THE LOS ANGELES TIMES – Obama’s inaugural speech provokes rattled Republicans
The complaints of congressional Republicans that President Obama’s inaugural address sent them no bouquets and love letters show a lot of gall, given the history of the last four years. Obama’s inauguration speech in 2009 was crammed with language about bipartisan cooperation and ending the political rancor in Washington and what did he get for it?
First, he got Senate Republican leader Mitch McConnell’s declaration that the paramount priority of his caucus was to make Obama a one-term president. After that, he got an avalanche of roadblocks thrown in his way as GOP senators and representatives attempted to carry out McConnell’s mission.,0,5396679.story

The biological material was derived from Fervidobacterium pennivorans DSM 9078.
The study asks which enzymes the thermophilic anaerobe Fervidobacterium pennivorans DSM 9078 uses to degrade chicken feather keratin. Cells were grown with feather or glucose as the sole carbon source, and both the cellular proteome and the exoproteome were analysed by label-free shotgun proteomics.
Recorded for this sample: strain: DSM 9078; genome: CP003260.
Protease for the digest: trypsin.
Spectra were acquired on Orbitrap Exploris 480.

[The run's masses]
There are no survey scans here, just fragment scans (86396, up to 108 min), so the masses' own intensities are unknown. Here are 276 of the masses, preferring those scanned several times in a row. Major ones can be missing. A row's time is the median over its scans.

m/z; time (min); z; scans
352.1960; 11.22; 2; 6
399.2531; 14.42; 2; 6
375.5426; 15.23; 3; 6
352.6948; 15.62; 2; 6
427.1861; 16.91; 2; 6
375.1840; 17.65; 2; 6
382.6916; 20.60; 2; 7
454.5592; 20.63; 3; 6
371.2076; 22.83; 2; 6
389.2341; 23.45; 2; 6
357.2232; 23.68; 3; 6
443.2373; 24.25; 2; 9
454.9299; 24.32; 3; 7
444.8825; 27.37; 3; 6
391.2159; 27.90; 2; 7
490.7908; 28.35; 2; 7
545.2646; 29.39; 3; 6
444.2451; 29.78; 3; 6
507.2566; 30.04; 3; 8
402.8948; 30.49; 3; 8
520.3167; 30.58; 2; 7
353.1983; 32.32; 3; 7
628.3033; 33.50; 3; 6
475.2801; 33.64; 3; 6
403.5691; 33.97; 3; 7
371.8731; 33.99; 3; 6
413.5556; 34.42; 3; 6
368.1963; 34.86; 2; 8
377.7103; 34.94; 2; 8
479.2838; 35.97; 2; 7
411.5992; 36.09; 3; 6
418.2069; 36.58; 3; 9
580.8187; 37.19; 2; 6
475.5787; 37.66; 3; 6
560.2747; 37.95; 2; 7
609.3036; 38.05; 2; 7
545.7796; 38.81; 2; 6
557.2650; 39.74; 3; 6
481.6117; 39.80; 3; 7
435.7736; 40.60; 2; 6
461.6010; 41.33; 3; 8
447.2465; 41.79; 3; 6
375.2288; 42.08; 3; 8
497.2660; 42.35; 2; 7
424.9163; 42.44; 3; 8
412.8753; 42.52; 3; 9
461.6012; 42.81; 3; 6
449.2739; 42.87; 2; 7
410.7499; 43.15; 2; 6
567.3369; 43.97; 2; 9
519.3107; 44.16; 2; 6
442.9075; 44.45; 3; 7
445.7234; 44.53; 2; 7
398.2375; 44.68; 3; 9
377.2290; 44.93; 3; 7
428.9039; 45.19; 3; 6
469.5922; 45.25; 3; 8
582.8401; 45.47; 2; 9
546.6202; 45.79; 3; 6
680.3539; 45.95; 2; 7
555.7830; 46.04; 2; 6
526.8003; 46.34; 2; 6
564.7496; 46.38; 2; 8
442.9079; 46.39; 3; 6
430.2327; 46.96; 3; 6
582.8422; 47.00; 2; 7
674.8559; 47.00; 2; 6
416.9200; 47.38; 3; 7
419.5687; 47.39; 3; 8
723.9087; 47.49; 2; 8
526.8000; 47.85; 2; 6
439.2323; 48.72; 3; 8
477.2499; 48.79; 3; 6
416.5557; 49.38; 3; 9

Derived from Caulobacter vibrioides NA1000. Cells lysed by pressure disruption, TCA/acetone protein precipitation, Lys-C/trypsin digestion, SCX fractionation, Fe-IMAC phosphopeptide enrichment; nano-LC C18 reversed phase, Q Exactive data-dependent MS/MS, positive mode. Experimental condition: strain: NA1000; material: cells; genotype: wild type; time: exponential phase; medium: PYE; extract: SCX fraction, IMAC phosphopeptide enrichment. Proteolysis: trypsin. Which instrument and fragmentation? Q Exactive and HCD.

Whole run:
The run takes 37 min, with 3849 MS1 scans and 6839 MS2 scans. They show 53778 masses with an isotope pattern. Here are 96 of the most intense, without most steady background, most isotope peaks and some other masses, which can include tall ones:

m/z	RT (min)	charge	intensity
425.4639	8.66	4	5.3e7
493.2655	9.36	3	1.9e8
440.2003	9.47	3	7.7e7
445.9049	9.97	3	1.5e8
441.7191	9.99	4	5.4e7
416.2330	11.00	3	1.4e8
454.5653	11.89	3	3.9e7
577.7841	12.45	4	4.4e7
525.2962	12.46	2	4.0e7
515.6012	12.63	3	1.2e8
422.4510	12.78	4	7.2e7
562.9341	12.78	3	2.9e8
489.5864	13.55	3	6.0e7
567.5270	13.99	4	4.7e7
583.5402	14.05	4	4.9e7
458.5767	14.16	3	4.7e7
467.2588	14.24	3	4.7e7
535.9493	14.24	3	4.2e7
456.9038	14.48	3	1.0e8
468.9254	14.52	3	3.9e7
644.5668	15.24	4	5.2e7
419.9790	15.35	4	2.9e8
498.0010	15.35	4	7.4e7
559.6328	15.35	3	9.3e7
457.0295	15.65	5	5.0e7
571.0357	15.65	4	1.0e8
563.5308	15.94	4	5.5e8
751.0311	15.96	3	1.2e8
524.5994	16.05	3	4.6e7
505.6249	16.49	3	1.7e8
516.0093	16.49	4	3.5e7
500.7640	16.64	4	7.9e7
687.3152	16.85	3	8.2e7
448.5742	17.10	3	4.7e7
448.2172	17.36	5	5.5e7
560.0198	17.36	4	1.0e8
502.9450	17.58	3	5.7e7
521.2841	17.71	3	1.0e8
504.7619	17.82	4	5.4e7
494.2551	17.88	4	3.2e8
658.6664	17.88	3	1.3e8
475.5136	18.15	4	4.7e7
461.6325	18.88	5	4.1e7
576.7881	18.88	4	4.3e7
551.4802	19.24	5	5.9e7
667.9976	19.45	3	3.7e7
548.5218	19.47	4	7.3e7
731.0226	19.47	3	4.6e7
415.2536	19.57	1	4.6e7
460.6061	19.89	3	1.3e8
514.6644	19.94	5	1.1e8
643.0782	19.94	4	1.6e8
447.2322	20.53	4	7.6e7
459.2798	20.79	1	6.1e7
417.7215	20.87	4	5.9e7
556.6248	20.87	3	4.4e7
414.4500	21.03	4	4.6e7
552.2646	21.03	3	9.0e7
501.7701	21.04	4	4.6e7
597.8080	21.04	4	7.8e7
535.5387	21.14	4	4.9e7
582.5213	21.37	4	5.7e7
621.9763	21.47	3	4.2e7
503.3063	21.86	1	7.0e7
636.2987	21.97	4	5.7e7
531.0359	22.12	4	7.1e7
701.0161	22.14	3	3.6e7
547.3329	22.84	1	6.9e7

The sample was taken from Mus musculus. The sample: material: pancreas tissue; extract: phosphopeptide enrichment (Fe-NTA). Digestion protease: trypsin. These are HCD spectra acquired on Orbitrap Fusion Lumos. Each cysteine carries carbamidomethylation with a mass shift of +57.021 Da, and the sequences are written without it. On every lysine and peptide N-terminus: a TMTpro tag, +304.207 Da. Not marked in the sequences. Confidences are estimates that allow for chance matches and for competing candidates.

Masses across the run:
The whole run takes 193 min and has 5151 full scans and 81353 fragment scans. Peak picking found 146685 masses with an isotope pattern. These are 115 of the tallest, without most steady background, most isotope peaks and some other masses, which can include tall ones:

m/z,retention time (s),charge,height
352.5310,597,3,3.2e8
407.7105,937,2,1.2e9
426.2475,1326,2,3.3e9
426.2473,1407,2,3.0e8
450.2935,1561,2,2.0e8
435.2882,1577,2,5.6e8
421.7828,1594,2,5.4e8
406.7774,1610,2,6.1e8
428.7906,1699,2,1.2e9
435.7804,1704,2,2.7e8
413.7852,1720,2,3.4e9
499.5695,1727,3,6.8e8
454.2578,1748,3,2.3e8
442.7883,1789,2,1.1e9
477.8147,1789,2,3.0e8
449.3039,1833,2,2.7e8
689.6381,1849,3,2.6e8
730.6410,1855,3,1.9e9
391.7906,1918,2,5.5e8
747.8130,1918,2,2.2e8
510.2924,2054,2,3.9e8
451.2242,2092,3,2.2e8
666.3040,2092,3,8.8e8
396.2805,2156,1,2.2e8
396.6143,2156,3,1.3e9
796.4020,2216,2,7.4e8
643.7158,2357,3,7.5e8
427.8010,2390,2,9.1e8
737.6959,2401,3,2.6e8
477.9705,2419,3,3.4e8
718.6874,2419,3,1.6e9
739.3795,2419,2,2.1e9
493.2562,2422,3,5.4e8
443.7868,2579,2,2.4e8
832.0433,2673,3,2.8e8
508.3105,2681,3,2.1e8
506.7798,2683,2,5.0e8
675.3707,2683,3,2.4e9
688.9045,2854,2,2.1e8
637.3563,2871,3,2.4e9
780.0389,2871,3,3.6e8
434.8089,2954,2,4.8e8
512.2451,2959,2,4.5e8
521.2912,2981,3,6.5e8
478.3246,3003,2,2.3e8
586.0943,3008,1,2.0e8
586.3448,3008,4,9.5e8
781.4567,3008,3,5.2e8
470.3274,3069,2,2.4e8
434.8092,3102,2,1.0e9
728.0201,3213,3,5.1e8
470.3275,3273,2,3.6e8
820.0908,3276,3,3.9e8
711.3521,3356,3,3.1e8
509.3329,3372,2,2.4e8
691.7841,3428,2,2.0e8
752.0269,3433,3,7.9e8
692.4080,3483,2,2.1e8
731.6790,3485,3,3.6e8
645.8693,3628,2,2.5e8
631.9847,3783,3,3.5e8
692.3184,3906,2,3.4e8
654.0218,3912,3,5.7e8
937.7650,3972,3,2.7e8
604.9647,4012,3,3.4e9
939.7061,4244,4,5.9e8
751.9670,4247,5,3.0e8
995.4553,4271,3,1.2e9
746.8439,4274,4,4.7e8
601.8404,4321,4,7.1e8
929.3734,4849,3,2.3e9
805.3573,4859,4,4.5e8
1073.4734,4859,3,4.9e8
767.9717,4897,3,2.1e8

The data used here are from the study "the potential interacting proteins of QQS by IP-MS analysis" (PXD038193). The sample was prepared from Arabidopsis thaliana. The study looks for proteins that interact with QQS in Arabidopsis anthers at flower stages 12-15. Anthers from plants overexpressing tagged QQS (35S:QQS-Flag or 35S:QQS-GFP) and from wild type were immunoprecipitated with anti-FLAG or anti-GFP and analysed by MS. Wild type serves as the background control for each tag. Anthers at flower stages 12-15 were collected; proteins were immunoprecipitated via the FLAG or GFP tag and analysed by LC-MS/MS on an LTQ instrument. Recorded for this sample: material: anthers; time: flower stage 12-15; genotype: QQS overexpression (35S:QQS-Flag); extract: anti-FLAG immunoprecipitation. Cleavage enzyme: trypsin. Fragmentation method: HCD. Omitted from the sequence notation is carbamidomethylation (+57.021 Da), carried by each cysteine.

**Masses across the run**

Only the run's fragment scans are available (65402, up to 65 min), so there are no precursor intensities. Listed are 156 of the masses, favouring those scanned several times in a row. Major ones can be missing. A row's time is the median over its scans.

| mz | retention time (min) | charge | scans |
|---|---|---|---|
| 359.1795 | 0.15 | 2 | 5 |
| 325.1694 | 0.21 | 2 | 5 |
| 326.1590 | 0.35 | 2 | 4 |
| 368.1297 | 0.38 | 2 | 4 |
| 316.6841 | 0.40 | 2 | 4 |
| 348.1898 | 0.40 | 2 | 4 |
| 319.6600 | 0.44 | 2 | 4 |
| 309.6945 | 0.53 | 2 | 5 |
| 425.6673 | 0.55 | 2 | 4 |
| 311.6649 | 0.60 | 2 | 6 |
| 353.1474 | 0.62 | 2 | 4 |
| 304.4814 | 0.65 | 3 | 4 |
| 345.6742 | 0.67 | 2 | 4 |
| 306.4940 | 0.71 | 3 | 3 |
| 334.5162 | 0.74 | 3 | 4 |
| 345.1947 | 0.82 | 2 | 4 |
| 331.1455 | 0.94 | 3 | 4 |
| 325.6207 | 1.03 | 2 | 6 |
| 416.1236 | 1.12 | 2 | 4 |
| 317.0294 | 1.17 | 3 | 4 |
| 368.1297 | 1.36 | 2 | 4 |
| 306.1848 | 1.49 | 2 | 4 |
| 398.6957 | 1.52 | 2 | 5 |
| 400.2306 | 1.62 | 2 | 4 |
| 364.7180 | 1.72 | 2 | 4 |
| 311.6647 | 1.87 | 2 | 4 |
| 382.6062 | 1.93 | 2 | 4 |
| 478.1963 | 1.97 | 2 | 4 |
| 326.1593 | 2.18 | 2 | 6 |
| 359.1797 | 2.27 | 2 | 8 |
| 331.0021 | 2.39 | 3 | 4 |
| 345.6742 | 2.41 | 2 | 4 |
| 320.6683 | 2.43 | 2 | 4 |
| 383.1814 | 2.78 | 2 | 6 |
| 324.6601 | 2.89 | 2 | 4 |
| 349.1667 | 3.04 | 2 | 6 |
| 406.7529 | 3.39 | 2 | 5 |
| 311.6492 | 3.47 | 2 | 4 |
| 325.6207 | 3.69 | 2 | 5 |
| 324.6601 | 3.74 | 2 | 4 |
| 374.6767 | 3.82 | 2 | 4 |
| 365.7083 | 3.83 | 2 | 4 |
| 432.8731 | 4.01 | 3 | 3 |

DALLAS MORNING NEWS – Obama outlines unapologetically liberal vision in inaugural speech
President Barack Obama began his second term Monday with an unapologetically liberal vision coupled with a hard-nosed offer to work more effectively to overcome partisan mistrust.
Before a crowd of hundreds of thousands, he used his second inaugural address to lay down divisive markers, demanding progress to combat climate change, poverty and income inequality, and insisting that Congress protect the social safety net even as it seeks to bolster the nation’s finances.
The 44th president also made clear that he’s open to negotiation, daring Republicans to set aside dogma and start cutting deals after a first term often marred by friction and stalemate.